Part 2: Private Detective’s Encounters with Non-Humans

“I wondered if the entity’s eyes were some kind of lens covering on the eyes that might be used to analyze things or see different wavelengths around - like welding goggles, they reflect light and only allow so much light in.”

- “Joshua Rhinehall,” Private Investigator, Pacific Northwest

Pacific Northwest private detective's illustration of his 2005 encounter with a praying mantis creature.
Pacific Northwest private detective's illustration of his 2005 encounter with a praying mantis creature.
Praying Mantis (Mantis religiosa). Image © by Frank L. Hoffman.
Praying Mantis (Mantis religiosa). Image © by Frank L. Hoffman.
Chinese praying mantis image © by Nelson Kruschandl. The praying mantis’s “arms” are lined with sharp spikes for stabbing and grabbing. Mantis forelegs can strike and retract in half the time a human can blink. While they usually prey on insects and spiders, their speed is so great that they will take down animals three times their size such as lizards, chameleons, frogs, fish, small mammals, and even birds and hummingbirds that come too close.
Chinese praying mantis image © by Nelson Kruschandl. The praying mantis’s “arms” are lined with sharp spikes for stabbing and grabbing. Mantis forelegs can strike and retract in half the time a human can blink. While they usually prey on insects and spiders, their speed is so great that they will take down animals three times their size such as lizards, chameleons, frogs, fish, small mammals, and even birds and hummingbirds that come too close.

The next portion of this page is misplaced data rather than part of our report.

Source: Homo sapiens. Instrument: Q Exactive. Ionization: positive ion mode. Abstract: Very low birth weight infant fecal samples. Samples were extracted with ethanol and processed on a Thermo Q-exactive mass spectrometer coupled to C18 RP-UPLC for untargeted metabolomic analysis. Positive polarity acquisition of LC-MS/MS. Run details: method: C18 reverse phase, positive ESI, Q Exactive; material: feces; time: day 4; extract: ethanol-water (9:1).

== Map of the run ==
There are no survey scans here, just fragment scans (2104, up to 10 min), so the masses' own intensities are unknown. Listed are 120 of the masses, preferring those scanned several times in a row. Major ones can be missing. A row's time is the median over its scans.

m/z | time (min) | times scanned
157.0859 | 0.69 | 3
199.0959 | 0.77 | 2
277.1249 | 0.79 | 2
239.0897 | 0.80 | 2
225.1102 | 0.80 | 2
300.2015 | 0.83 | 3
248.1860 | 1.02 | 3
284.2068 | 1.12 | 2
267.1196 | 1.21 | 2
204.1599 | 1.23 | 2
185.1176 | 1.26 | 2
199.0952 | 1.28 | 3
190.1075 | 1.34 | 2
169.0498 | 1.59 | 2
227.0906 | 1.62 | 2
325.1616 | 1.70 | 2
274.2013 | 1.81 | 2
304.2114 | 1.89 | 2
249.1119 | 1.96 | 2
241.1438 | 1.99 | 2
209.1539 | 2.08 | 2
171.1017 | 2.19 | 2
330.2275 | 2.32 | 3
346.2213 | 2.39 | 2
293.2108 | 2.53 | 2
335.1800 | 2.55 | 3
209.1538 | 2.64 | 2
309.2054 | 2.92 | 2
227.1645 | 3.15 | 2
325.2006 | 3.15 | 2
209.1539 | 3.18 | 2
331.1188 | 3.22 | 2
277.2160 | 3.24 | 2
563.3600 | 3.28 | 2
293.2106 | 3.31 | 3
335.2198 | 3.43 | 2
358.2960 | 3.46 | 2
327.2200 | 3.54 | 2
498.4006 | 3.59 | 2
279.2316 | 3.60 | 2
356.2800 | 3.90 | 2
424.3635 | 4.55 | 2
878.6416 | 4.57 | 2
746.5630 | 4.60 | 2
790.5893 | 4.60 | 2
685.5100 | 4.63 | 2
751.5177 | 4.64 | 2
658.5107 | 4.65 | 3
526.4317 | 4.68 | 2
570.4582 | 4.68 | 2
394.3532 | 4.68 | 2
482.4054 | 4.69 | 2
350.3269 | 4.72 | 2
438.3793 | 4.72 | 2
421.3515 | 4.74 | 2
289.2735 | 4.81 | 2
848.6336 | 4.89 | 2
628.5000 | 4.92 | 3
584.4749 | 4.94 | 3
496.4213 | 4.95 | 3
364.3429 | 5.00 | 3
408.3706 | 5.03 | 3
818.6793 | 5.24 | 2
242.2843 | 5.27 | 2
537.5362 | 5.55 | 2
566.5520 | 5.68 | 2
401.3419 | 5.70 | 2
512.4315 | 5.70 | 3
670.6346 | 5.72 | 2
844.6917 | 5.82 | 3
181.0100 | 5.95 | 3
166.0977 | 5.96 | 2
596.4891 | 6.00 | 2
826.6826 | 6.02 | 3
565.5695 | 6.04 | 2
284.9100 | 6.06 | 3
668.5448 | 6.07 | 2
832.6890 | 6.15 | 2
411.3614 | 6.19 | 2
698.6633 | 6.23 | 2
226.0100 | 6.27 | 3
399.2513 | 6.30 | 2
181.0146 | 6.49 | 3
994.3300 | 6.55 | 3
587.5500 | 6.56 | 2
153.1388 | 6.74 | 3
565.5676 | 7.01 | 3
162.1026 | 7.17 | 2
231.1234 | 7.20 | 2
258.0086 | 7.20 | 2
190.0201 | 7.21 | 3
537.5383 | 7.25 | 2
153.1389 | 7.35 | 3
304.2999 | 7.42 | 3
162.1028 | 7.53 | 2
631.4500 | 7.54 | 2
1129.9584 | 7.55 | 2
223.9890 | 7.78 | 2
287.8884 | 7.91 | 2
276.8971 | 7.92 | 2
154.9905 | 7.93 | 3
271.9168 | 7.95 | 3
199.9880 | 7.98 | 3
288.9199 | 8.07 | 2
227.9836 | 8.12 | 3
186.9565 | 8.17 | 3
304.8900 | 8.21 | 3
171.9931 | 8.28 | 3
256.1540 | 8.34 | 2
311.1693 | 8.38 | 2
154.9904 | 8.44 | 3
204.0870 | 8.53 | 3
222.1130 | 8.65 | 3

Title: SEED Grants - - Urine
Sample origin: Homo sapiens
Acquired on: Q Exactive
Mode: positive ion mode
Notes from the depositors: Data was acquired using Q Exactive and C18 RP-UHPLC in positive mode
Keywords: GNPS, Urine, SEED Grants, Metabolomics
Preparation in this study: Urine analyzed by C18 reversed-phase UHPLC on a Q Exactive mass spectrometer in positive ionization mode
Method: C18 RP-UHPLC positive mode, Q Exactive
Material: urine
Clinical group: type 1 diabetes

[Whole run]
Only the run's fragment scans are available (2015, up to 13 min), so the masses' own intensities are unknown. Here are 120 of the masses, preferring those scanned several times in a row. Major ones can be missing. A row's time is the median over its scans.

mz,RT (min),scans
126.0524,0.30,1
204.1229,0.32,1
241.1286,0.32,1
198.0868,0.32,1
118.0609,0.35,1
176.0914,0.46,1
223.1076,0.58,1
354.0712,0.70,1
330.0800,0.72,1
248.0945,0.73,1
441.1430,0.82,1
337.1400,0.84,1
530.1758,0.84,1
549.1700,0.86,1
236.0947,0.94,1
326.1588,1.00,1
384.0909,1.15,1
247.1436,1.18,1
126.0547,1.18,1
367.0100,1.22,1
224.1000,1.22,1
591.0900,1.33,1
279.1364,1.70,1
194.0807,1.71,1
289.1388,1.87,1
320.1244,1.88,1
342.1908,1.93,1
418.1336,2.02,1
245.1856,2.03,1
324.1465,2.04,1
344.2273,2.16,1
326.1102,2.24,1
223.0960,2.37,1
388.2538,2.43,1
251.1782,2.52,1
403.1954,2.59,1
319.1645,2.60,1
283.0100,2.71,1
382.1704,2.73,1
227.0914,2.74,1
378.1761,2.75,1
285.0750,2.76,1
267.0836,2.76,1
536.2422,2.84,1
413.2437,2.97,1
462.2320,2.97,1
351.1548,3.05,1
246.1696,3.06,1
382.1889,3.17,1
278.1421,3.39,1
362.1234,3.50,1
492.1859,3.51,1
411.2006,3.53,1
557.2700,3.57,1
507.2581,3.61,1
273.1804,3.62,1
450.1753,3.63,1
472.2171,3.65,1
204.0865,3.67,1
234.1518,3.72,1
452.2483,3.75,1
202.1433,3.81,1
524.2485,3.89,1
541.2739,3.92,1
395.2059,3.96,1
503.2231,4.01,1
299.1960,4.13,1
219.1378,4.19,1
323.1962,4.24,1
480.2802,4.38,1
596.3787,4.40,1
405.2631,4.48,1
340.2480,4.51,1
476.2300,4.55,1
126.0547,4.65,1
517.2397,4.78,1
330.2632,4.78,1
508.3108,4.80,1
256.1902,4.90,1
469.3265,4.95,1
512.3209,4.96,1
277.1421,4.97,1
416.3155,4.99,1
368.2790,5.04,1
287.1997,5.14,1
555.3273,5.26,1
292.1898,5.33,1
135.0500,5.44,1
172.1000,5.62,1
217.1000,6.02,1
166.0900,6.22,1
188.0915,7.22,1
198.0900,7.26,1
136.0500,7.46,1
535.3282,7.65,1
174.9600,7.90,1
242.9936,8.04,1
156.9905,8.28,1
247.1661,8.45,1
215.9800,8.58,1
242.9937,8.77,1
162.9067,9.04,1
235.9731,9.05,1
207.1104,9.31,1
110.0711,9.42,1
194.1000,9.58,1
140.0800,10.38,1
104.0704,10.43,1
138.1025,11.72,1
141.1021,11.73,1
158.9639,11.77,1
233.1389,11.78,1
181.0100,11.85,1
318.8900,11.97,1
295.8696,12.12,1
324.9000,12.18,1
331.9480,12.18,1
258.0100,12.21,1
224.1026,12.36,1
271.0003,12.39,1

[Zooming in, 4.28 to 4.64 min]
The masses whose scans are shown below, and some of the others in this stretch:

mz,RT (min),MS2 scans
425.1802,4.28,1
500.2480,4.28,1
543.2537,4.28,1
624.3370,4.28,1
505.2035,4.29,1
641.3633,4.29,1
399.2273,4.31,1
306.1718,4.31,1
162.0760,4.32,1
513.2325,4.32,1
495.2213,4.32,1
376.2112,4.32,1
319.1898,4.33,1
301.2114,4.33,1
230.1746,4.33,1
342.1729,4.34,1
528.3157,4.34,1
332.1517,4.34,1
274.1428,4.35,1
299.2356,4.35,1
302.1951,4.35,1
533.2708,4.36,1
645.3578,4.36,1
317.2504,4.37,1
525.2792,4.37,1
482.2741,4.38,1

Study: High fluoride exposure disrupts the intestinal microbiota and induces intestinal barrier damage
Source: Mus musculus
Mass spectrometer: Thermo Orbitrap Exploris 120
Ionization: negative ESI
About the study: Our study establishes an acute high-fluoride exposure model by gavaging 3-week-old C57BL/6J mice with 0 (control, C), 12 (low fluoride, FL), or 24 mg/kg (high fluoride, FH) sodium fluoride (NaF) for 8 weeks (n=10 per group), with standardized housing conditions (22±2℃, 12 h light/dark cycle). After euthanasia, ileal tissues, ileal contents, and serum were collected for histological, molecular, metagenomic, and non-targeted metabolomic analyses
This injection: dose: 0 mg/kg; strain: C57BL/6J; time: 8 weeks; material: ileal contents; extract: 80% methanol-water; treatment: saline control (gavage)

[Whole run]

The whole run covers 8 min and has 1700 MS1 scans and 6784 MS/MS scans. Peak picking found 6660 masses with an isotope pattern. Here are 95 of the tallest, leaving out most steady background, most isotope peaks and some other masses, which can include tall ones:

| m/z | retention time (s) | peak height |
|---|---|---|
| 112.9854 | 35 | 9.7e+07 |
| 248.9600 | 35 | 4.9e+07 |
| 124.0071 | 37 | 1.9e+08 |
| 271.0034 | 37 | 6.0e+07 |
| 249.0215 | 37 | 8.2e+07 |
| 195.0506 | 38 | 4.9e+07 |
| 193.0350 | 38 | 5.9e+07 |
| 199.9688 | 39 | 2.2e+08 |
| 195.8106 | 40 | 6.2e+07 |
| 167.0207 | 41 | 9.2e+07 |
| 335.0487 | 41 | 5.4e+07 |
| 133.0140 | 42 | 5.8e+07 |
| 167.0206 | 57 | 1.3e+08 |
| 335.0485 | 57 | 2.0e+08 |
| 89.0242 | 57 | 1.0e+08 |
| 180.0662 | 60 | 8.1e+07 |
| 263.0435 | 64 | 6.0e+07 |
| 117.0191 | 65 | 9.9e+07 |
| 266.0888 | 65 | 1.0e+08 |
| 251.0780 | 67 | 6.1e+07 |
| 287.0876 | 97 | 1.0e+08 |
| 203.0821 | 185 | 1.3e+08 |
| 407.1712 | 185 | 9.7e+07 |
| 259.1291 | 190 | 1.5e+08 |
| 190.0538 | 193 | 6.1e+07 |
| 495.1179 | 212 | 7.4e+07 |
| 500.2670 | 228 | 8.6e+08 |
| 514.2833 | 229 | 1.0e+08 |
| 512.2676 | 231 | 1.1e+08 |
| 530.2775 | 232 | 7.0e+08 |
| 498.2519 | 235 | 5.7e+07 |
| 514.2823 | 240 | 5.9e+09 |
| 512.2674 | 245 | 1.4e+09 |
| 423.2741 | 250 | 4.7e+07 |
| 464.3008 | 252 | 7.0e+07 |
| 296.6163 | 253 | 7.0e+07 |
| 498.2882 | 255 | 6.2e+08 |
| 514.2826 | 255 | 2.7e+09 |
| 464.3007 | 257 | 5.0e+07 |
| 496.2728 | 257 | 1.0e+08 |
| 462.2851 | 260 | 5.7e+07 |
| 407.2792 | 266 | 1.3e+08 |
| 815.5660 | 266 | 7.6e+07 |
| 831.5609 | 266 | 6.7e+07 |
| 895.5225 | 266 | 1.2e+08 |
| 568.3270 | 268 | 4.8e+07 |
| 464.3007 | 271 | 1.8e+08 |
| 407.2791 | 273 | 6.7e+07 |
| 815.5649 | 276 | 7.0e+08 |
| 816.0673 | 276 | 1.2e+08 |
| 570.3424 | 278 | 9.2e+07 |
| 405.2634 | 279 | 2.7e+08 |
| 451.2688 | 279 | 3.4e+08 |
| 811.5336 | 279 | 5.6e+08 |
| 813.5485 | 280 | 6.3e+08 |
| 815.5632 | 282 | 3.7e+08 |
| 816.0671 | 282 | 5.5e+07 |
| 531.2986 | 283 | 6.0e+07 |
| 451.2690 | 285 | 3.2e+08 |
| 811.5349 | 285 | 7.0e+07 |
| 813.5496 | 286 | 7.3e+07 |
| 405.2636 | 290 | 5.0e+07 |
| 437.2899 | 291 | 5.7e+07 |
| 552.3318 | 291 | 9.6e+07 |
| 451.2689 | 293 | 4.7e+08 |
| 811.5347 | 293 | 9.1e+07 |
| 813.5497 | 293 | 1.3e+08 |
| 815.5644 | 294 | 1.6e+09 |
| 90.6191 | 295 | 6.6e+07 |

Editor's Note:  Wikipedia - Mantodea or mantises is an order of insects that contains approximately 2,200 species in nine families worldwide in temperate and tropical habitats. Most of the species are in the family Mantidae. A colloquial name for the order is “praying mantises,” because of their often prayer-like stance, although the term is often misspelled as “preying mantis” because mantises are predatory. Insects form their primary diet, but larger species have been known to prey on small lizards, frogs, birds, snakes, fish, even rodents and any species small enough to successfully capture and devour. Most species of mantis are known to engage in cannibalism. Their large eyes can see up to 60 feet away and the mantis lashes out at remarkable speed to ambush its prey. ]

Return to Part 1.

January 17, 2011  Pacific Northwest - Joshua Rhinehall continues from Part 1 his descriptions of extraordinary encounters with non-humans that began for him at age 4 and have persisted to the current day, now age 46.

 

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